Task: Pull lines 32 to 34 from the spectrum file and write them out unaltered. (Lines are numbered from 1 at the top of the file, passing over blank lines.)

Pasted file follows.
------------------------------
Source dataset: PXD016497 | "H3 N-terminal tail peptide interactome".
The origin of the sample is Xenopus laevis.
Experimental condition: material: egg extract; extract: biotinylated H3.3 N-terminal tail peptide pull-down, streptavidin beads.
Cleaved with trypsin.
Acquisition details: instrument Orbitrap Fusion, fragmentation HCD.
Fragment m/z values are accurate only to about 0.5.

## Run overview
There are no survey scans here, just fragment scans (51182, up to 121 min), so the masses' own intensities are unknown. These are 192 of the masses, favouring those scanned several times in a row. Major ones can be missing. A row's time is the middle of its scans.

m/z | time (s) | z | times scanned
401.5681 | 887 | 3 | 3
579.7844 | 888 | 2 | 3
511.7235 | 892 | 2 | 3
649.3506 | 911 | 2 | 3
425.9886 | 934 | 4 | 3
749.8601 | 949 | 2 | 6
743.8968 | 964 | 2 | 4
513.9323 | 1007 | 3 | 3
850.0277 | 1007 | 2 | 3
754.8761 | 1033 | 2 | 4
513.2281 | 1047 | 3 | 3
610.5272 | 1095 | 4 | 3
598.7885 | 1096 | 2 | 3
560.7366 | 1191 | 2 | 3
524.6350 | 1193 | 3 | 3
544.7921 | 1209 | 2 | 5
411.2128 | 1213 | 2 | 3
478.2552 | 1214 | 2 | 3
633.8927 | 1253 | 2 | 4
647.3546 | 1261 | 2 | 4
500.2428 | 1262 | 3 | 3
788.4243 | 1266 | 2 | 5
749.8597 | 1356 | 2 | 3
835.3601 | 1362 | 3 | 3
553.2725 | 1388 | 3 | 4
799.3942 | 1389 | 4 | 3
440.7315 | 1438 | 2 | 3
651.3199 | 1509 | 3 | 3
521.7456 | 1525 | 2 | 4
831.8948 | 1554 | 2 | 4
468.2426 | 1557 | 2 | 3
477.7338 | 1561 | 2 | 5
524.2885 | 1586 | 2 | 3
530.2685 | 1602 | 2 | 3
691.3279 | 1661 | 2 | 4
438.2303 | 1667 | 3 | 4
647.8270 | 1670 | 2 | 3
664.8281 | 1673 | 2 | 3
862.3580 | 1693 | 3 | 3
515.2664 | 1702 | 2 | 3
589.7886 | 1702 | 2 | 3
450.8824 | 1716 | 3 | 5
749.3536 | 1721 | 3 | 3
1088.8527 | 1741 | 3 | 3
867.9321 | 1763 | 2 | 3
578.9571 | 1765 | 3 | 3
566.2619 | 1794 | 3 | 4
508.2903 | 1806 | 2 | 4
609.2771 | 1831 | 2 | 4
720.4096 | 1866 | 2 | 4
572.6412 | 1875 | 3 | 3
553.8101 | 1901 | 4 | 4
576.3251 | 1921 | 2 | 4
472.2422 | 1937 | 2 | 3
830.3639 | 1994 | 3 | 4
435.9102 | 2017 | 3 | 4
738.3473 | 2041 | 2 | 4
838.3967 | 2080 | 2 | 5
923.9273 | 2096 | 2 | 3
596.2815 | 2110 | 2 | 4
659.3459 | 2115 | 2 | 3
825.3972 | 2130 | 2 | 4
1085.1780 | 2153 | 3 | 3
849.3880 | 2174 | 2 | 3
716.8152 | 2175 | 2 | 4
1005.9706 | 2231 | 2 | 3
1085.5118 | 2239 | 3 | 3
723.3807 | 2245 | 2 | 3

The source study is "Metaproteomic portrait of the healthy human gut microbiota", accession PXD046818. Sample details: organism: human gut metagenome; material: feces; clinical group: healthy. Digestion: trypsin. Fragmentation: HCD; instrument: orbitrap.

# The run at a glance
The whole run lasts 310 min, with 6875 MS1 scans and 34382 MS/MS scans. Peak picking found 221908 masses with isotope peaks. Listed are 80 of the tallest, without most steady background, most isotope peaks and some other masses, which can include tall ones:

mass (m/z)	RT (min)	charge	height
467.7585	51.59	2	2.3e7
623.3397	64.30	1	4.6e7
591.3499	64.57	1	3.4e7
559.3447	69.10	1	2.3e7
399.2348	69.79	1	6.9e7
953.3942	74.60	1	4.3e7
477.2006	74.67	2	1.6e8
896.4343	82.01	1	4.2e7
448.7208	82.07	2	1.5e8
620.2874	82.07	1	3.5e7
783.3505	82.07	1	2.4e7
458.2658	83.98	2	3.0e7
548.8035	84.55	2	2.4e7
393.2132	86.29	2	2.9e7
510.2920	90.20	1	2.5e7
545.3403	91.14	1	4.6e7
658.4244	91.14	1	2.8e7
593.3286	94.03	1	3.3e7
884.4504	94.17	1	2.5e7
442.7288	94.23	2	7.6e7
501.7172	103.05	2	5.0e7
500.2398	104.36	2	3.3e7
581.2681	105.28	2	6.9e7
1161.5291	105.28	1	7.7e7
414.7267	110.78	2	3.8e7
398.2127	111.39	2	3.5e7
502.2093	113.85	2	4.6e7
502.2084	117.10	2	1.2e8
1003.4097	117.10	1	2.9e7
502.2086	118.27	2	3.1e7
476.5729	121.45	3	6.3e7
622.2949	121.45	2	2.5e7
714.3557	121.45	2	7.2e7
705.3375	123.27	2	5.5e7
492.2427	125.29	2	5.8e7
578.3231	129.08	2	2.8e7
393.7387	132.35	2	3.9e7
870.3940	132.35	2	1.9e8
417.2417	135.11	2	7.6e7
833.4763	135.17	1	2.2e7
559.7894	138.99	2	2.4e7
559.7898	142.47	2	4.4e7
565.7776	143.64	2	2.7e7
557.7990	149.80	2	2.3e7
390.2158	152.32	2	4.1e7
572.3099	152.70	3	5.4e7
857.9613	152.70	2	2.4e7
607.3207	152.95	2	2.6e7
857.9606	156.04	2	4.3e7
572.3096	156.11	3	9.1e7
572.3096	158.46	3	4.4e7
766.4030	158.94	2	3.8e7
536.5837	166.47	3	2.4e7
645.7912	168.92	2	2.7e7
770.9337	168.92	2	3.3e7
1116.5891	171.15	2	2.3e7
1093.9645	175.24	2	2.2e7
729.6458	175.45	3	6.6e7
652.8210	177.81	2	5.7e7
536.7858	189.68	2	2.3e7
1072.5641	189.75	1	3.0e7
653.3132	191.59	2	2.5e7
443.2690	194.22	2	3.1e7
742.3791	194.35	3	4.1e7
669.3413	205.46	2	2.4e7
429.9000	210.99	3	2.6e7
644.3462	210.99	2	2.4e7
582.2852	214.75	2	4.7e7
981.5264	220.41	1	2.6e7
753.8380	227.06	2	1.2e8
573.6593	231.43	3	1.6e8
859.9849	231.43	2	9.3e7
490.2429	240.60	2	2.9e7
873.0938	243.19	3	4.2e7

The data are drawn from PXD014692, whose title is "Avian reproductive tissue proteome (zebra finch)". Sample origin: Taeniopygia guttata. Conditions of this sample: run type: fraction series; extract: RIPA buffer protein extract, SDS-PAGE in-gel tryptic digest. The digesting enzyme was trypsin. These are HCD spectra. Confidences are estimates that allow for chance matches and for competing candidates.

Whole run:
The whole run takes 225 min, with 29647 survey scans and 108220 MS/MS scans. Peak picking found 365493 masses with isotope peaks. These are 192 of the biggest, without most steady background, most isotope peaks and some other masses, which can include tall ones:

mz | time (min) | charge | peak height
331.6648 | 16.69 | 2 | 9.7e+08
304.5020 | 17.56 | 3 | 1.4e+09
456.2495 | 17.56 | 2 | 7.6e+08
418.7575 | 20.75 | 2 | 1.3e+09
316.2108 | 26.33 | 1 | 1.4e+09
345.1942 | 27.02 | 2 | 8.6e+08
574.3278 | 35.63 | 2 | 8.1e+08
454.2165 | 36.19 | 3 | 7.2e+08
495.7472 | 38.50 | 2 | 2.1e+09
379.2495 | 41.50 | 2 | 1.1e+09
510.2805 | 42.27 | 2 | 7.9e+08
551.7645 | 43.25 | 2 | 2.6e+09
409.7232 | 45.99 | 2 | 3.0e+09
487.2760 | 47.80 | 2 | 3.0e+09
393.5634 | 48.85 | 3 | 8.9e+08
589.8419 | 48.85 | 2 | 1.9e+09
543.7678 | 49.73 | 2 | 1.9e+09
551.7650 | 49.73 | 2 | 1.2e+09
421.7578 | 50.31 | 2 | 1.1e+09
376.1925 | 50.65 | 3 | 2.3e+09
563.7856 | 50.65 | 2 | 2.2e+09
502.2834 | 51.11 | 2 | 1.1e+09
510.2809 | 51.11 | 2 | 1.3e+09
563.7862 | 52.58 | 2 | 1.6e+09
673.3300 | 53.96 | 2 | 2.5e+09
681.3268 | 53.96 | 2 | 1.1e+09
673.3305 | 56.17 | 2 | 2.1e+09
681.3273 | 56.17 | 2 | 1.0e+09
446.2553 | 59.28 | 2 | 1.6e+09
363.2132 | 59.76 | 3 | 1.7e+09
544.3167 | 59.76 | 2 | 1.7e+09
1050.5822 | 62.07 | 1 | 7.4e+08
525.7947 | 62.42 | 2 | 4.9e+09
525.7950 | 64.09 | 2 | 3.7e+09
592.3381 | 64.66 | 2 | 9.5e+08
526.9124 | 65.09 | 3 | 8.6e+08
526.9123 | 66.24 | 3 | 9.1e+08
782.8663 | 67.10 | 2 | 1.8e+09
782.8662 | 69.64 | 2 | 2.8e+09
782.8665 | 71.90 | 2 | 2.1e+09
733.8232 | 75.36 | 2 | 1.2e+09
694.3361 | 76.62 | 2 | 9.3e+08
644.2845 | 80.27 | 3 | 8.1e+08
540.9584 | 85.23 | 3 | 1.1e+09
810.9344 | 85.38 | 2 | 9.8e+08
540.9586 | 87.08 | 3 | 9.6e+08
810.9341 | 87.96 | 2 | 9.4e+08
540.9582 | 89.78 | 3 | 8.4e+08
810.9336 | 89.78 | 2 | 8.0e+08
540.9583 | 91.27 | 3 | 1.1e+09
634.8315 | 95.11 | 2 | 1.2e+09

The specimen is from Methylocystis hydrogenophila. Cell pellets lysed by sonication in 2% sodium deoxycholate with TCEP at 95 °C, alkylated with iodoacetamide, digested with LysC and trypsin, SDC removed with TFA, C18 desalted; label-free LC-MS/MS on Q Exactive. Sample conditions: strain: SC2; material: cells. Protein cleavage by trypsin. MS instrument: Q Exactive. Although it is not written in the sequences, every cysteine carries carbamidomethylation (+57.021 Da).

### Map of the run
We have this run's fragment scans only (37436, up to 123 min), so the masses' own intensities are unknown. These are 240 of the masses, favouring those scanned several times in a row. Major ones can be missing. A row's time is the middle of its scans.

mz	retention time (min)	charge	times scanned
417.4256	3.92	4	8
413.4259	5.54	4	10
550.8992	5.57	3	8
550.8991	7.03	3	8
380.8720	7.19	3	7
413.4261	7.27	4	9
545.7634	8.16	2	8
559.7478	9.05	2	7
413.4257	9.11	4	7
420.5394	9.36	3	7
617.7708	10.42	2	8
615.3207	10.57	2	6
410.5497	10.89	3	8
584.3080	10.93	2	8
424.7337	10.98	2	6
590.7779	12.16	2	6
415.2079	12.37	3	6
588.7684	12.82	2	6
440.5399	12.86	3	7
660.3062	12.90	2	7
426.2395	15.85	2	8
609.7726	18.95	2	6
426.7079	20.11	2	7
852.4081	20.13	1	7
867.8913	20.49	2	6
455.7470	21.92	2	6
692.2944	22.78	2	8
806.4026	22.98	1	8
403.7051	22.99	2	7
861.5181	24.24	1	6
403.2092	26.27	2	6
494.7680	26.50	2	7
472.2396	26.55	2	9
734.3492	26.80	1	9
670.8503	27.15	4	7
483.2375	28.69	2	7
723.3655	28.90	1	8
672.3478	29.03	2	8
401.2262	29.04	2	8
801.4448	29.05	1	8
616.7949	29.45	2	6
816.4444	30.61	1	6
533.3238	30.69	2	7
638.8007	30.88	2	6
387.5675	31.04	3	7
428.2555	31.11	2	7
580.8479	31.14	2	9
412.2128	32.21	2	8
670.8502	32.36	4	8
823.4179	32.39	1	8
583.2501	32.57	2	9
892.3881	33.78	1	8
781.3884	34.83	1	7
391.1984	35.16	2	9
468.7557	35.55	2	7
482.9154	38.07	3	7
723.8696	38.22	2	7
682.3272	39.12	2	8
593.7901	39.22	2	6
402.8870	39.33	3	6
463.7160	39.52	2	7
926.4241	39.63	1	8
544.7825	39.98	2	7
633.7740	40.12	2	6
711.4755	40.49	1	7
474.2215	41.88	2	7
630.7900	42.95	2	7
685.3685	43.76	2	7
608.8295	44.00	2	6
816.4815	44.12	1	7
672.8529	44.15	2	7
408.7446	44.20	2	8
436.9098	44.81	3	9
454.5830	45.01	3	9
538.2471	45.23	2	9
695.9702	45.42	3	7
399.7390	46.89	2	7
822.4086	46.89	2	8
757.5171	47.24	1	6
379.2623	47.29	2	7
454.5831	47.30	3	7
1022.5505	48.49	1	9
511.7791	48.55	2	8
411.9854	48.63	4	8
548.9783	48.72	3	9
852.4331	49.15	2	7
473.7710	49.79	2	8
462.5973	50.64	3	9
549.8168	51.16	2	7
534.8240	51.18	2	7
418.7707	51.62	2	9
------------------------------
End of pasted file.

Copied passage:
749.8597 | 1356 | 2 | 3
835.3601 | 1362 | 3 | 3
553.2725 | 1388 | 3 | 4